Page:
The Hard Facts: The Telecommuter’s LIfe

It’s Research Wednesday! Where I share the latest, or most fascinating, in the science of friendship.

“According to a new survey of people who currently telecommute, 40% of employees would be willing to take a pay cut in order to [continue] to work out of their home. Of this 40%, 74% would be willing to give up between 2 and 5% of their salary and 20% would take a 10% cut.” (“Study: Employees Are Willing to Take Pay Cuts and Give Up Their Favorite TV Show to Work From Home,”, 7/19/2011)

Other things people will give up to maintain their telecommute status: a beloved TV show (54%), an extra hour of sleep (48%), a favorite food (40%). While I currently adore my work-from-home status I don’t think there’s a single thing worth sacrificing these luxuries for. TV, food and sleep? Might as well be air, water, and my firstborn.

I’m intrigued by this study because I started working out of my home about a month ago. There is absolutely no question that I am happier (according to this article, “when asked to draw comparisons, telecommuters say their stress levels have dropped 25% on average and their overall happiness increased 28% since working from home. Seventy-three percent even say they eat healthier “). But it took me a little while to figure out how to make the new setup work for me.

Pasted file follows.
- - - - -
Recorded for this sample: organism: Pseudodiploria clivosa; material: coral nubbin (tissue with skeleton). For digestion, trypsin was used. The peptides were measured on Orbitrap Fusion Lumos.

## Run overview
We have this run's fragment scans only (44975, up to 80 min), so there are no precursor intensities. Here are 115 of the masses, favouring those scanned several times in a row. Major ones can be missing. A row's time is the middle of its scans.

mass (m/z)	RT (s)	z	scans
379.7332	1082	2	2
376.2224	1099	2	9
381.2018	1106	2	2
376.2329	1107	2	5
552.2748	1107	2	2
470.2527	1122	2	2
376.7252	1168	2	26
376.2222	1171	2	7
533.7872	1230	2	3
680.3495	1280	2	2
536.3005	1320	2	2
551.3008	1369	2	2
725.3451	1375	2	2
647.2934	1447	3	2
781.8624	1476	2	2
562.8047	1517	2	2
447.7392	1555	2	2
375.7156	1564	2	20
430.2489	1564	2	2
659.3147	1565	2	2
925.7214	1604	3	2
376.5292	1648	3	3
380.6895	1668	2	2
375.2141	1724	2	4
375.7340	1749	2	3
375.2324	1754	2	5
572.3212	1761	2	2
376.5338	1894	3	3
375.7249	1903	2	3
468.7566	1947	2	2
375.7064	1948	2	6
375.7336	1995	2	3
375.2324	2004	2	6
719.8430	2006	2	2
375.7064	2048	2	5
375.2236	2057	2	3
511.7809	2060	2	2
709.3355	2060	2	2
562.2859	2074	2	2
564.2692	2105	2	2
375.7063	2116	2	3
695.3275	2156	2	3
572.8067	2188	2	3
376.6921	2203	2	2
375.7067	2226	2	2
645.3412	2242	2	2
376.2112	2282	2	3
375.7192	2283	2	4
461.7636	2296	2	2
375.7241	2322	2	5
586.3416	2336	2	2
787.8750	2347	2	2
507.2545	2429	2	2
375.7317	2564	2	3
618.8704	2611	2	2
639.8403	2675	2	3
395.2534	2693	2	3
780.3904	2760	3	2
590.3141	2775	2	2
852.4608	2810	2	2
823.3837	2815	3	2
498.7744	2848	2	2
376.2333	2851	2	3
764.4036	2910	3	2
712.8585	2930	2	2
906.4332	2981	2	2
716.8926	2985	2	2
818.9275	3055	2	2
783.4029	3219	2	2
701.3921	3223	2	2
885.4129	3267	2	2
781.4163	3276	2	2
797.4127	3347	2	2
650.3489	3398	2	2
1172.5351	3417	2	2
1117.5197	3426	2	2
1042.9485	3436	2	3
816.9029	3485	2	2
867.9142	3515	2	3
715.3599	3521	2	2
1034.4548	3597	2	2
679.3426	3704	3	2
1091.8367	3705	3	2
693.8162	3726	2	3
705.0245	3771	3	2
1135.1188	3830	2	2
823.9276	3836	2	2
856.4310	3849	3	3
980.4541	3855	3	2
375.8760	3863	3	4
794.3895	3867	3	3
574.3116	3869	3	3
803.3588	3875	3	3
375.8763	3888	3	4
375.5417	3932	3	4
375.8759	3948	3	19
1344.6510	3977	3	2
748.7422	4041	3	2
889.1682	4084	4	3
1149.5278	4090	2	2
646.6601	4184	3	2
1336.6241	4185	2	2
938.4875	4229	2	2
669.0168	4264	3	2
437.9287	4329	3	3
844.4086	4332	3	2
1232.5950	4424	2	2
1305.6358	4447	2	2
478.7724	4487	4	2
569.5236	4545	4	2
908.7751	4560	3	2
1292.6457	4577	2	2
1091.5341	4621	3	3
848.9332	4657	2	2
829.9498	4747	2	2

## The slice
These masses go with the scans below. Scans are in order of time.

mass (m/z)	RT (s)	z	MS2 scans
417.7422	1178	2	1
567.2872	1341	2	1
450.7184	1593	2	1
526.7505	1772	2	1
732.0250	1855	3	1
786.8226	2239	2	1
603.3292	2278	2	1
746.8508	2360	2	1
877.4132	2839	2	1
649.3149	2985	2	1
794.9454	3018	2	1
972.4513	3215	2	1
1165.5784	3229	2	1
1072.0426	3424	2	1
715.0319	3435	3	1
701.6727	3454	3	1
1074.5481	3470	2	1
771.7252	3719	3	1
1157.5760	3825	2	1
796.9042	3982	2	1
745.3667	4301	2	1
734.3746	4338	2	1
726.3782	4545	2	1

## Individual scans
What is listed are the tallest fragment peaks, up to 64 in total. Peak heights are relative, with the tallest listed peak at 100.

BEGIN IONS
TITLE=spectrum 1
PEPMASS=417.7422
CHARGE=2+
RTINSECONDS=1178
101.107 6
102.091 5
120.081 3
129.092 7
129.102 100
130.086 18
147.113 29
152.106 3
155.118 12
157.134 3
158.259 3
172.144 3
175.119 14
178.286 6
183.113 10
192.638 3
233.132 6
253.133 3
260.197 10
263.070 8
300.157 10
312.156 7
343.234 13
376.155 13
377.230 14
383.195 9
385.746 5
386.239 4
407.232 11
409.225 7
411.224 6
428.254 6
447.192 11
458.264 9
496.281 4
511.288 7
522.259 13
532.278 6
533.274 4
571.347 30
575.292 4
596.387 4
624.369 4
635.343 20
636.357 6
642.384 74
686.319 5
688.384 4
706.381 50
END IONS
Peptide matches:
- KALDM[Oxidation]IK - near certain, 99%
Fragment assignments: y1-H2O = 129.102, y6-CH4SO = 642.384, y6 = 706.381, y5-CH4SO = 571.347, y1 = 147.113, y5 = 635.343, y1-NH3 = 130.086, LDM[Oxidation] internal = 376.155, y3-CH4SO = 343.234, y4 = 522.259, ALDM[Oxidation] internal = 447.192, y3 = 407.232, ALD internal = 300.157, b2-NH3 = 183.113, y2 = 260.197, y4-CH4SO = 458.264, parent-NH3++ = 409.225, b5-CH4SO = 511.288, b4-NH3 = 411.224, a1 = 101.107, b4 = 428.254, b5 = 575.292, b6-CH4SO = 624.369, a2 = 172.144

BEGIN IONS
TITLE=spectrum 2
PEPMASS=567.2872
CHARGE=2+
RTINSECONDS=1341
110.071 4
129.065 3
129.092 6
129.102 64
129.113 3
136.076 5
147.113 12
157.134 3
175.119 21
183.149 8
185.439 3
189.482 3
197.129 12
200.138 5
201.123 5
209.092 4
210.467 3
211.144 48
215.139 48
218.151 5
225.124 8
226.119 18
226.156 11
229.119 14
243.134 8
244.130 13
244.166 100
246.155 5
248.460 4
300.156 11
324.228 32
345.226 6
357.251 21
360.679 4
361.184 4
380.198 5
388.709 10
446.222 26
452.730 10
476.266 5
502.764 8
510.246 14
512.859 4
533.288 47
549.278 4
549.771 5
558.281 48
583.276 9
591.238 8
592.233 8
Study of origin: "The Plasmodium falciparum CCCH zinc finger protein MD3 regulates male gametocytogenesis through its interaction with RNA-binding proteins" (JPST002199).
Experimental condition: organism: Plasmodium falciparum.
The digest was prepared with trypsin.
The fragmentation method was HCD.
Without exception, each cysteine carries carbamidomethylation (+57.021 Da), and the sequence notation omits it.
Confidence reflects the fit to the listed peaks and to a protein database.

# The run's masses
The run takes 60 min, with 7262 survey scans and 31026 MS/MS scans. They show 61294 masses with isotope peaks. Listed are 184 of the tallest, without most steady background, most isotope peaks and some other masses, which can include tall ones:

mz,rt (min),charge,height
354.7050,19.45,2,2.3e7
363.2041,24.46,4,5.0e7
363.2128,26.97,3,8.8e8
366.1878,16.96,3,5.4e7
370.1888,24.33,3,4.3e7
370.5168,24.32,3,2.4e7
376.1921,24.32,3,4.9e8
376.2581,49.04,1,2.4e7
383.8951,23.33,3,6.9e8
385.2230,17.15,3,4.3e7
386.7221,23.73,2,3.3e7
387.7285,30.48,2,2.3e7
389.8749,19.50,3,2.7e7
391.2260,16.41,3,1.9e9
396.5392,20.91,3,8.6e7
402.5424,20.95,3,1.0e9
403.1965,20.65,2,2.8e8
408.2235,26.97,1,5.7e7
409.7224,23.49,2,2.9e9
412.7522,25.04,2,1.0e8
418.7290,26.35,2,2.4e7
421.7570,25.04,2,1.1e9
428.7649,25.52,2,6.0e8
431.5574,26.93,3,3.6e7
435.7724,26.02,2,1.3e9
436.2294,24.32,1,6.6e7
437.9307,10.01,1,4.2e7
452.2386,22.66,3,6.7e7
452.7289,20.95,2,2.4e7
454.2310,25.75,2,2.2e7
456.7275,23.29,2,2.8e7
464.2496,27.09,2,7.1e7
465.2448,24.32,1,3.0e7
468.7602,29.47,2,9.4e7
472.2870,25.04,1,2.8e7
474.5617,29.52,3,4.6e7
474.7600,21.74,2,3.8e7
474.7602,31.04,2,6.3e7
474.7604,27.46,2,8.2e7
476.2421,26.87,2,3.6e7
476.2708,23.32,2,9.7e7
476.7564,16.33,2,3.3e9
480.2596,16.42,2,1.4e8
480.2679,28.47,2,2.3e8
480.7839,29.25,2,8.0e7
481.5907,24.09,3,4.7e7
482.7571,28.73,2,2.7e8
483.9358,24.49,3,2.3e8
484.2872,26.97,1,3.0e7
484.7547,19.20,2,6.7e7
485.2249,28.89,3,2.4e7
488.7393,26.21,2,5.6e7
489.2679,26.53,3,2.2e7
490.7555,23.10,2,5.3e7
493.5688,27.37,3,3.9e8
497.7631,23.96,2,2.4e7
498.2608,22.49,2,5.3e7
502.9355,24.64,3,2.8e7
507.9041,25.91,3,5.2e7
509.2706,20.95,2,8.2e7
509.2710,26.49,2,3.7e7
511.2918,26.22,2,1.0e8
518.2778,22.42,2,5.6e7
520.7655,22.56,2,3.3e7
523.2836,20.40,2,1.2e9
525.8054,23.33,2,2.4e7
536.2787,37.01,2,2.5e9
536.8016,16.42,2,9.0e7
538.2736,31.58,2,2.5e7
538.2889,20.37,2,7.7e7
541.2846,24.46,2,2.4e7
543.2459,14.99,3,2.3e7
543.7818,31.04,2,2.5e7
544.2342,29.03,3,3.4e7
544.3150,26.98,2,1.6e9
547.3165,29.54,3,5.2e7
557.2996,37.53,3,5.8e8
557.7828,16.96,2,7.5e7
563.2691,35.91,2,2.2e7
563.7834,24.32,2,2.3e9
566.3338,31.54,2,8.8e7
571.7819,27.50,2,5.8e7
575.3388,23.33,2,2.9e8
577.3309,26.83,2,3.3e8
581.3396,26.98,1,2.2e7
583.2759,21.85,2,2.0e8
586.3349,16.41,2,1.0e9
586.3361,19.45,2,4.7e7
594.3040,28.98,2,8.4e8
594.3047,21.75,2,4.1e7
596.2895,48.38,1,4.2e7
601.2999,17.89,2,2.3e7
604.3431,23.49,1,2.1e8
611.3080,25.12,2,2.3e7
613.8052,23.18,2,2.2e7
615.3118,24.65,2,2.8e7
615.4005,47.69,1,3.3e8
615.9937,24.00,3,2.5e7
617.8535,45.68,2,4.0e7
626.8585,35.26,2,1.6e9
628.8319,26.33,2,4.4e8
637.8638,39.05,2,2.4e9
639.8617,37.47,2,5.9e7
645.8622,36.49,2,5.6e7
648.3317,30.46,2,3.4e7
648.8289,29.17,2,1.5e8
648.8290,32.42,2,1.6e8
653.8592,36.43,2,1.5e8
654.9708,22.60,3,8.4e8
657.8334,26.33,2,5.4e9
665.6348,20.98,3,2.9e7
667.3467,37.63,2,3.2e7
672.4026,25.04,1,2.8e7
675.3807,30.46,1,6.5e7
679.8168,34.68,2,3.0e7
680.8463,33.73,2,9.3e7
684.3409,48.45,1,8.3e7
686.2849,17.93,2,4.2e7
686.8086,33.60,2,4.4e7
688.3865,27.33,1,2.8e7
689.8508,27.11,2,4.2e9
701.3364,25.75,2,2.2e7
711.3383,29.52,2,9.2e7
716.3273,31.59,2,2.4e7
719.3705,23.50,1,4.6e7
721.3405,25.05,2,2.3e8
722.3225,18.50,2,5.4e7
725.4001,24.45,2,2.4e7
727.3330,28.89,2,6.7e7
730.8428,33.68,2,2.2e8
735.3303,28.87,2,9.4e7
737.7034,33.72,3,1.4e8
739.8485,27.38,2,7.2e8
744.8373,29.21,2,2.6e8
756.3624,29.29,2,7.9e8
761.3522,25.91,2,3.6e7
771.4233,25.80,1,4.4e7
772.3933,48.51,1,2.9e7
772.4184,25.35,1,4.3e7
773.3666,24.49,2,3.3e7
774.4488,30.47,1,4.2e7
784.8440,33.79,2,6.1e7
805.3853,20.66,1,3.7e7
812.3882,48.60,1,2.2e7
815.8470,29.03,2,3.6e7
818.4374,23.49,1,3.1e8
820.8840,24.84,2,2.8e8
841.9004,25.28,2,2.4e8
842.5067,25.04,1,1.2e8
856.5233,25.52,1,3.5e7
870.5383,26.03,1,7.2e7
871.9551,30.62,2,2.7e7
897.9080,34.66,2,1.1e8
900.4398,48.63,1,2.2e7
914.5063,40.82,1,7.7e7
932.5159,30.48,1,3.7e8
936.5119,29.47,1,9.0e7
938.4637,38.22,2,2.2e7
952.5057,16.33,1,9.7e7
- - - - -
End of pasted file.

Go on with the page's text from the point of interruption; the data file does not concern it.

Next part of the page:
As I’ve written here before, my biggest concern about being self-employed (I don’t think you can call what I do telecommuting, since there’s no main office of Rachel Bertsche, Inc. Just me, my computer, and my favorite coffee shop) was the lack of social interaction. My living room is nice and all, but I start talking to inanimate objects after only a few hours of silence. And given the persuasive studies about how significant work BFFs are to happiness, I thought I might be in bad shape. Especially after talking to so many previously self-employed folks who warned me about getting the stir-crazies.

I’ve figured out the whole “be a productive member of society and also change out of your pajamas thing” by setting a schedule. Workout at 8:30. Shower at 9:45. In front of the computer, in public, by 10:30. (Yes, it’s a bit late, but that’s the beauty of reporting to yourself.)

For me, the “in public” part is key. Working in public, specifically in a nearby coffee shop, means I must get dressed like an employed person, rather than donning my alternative homeless person uniform. It also means I get to know the other regulars. They’re like co-workers. Some I talk to, others I smile at. It’s like an office, minus the cubicles.